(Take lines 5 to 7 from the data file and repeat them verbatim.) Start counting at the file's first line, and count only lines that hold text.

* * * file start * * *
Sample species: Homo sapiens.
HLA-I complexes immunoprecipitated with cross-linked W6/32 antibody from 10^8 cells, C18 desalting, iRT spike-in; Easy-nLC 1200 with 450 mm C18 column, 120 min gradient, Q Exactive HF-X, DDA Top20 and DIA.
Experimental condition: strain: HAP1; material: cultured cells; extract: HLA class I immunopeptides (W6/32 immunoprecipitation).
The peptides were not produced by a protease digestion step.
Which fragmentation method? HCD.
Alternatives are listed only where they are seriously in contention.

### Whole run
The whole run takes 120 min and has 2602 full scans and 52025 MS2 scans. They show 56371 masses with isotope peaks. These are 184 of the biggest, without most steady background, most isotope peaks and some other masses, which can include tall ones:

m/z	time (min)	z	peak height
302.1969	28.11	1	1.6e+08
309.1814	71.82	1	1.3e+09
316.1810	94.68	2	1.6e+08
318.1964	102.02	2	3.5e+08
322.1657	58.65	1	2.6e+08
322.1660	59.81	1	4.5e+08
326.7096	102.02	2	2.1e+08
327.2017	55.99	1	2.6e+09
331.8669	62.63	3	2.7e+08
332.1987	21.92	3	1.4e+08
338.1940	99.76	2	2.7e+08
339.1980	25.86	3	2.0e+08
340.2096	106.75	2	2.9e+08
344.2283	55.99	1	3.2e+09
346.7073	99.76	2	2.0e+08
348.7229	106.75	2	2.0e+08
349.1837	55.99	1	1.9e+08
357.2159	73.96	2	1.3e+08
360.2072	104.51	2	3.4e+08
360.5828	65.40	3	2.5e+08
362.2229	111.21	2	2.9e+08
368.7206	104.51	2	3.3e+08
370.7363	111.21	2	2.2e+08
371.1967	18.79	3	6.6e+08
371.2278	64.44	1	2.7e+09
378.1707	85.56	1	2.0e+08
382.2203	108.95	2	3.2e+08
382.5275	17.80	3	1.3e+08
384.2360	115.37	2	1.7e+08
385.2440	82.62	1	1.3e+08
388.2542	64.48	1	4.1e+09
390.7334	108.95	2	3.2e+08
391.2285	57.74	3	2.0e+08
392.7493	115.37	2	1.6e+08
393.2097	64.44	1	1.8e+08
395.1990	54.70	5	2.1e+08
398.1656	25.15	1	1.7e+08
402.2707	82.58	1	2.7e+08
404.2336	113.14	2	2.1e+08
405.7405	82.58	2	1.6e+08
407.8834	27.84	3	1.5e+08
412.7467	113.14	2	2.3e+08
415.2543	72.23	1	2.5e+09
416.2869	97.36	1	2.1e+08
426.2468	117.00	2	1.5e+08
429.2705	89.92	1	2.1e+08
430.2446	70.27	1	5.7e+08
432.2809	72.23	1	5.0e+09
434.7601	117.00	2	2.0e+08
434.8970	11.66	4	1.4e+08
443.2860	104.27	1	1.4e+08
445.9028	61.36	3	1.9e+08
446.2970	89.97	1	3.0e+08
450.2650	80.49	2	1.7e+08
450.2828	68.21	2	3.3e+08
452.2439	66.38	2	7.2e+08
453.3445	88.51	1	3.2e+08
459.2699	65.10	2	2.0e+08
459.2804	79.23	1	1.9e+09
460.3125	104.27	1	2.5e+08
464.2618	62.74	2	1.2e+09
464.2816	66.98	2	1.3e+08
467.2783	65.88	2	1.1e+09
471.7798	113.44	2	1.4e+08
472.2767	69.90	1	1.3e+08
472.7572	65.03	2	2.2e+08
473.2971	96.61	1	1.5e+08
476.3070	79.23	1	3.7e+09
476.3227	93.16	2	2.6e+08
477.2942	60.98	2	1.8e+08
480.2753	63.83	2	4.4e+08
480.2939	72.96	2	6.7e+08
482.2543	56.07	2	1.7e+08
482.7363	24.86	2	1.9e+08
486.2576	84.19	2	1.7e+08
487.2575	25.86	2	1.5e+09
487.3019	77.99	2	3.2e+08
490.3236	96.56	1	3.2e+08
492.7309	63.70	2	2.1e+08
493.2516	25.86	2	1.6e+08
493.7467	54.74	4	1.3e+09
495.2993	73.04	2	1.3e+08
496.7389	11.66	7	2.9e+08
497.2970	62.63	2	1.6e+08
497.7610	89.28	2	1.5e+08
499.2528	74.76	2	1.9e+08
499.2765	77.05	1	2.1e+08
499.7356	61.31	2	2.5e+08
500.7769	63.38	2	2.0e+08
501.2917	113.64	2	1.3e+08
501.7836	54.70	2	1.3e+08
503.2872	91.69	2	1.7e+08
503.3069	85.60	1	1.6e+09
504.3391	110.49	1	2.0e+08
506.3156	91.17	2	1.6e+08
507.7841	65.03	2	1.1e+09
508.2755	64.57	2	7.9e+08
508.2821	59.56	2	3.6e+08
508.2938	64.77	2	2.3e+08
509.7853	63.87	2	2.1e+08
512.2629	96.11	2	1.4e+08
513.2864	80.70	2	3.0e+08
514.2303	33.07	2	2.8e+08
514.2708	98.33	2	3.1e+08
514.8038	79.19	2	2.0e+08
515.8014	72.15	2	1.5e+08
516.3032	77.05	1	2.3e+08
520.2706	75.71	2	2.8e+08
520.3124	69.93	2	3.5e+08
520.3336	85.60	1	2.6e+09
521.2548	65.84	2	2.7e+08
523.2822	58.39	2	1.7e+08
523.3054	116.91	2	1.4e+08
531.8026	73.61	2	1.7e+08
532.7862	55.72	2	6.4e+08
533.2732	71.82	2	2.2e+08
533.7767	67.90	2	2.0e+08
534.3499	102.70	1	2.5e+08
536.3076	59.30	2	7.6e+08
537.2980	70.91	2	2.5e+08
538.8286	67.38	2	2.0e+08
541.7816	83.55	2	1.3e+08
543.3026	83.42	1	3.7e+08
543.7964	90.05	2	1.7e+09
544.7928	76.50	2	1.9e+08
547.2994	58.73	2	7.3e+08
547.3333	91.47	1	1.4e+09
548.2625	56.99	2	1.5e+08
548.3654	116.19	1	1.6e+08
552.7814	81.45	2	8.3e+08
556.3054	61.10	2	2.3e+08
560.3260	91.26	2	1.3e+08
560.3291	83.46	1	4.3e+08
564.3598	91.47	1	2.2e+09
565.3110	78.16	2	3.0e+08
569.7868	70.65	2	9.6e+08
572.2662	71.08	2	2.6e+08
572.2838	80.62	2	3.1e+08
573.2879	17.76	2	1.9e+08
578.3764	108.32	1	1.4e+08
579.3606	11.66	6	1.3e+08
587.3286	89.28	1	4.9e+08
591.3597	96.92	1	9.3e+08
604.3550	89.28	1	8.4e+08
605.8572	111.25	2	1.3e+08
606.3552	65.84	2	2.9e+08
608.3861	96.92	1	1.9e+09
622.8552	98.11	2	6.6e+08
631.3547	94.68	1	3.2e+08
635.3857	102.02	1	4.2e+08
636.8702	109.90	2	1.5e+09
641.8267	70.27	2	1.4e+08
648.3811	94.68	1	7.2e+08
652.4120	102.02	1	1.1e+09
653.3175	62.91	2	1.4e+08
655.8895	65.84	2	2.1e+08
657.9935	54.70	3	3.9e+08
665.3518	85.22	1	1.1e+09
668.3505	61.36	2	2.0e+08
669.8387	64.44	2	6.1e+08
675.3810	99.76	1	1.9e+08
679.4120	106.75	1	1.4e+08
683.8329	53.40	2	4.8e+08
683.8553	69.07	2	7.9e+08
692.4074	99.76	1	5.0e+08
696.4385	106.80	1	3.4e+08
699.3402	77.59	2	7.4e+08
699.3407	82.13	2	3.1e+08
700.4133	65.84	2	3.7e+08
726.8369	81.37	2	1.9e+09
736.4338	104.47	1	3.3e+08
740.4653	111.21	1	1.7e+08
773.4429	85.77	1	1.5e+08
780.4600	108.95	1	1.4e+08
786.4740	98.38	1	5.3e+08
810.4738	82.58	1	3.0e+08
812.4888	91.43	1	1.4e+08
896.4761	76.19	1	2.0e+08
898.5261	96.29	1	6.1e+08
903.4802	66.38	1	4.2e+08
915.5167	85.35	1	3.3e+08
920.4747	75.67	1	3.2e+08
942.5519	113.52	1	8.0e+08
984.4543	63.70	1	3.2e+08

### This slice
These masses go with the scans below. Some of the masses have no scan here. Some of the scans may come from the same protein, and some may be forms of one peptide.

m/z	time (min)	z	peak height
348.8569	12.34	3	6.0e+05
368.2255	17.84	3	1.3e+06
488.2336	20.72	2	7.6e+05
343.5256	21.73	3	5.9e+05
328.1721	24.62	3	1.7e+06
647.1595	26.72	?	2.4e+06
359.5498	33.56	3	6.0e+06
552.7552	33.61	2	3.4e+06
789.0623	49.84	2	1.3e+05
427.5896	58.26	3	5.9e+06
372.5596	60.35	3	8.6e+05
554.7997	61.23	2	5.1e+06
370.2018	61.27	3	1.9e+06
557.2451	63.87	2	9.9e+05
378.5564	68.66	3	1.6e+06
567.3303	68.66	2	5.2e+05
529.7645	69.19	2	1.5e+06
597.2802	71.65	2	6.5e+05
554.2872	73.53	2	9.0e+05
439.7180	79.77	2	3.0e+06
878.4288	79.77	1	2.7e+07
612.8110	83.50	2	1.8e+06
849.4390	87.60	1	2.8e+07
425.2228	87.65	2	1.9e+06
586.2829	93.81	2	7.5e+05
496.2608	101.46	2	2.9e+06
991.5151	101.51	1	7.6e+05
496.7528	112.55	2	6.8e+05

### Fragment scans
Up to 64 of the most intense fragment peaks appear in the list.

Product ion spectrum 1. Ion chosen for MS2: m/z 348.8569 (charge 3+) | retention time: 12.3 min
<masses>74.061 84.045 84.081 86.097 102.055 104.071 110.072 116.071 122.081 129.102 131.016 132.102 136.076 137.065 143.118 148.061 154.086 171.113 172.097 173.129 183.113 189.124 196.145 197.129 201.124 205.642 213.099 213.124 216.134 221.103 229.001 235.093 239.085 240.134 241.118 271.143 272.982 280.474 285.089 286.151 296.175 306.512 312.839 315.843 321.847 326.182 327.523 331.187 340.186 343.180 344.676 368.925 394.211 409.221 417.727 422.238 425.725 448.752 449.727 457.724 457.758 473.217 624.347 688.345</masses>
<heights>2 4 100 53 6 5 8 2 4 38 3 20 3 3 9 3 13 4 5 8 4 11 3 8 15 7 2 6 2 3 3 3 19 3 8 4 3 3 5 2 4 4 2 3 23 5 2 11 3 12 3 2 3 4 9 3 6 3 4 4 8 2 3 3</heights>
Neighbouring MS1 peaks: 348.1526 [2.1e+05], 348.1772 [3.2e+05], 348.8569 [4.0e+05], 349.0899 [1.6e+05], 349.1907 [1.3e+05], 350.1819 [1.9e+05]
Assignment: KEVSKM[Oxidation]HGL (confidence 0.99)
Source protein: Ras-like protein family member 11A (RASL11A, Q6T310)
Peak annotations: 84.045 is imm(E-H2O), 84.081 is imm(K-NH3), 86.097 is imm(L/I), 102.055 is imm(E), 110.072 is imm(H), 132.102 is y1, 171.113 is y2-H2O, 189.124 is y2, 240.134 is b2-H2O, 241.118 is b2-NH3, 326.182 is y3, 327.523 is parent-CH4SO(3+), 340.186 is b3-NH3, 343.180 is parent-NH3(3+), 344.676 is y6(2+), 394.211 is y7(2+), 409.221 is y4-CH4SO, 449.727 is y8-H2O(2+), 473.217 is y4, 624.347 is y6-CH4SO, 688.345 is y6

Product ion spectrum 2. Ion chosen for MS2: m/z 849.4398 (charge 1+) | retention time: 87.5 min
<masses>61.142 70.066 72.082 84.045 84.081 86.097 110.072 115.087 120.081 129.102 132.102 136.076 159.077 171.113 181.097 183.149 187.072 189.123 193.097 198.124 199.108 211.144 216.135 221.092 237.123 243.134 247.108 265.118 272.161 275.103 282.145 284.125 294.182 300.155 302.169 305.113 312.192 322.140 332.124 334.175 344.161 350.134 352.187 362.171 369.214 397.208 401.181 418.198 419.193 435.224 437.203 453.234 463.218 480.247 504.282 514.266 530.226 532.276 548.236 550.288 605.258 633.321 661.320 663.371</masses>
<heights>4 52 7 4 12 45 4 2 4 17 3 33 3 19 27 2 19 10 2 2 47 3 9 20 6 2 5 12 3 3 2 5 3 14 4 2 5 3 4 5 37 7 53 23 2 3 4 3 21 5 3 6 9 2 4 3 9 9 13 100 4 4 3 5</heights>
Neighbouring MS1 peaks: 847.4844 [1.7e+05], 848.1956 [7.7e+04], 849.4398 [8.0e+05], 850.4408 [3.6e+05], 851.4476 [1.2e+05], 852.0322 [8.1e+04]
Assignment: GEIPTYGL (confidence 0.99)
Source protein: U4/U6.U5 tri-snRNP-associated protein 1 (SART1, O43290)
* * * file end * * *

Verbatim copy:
Which fragmentation method? HCD.
Alternatives are listed only where they are seriously in contention.

### Whole run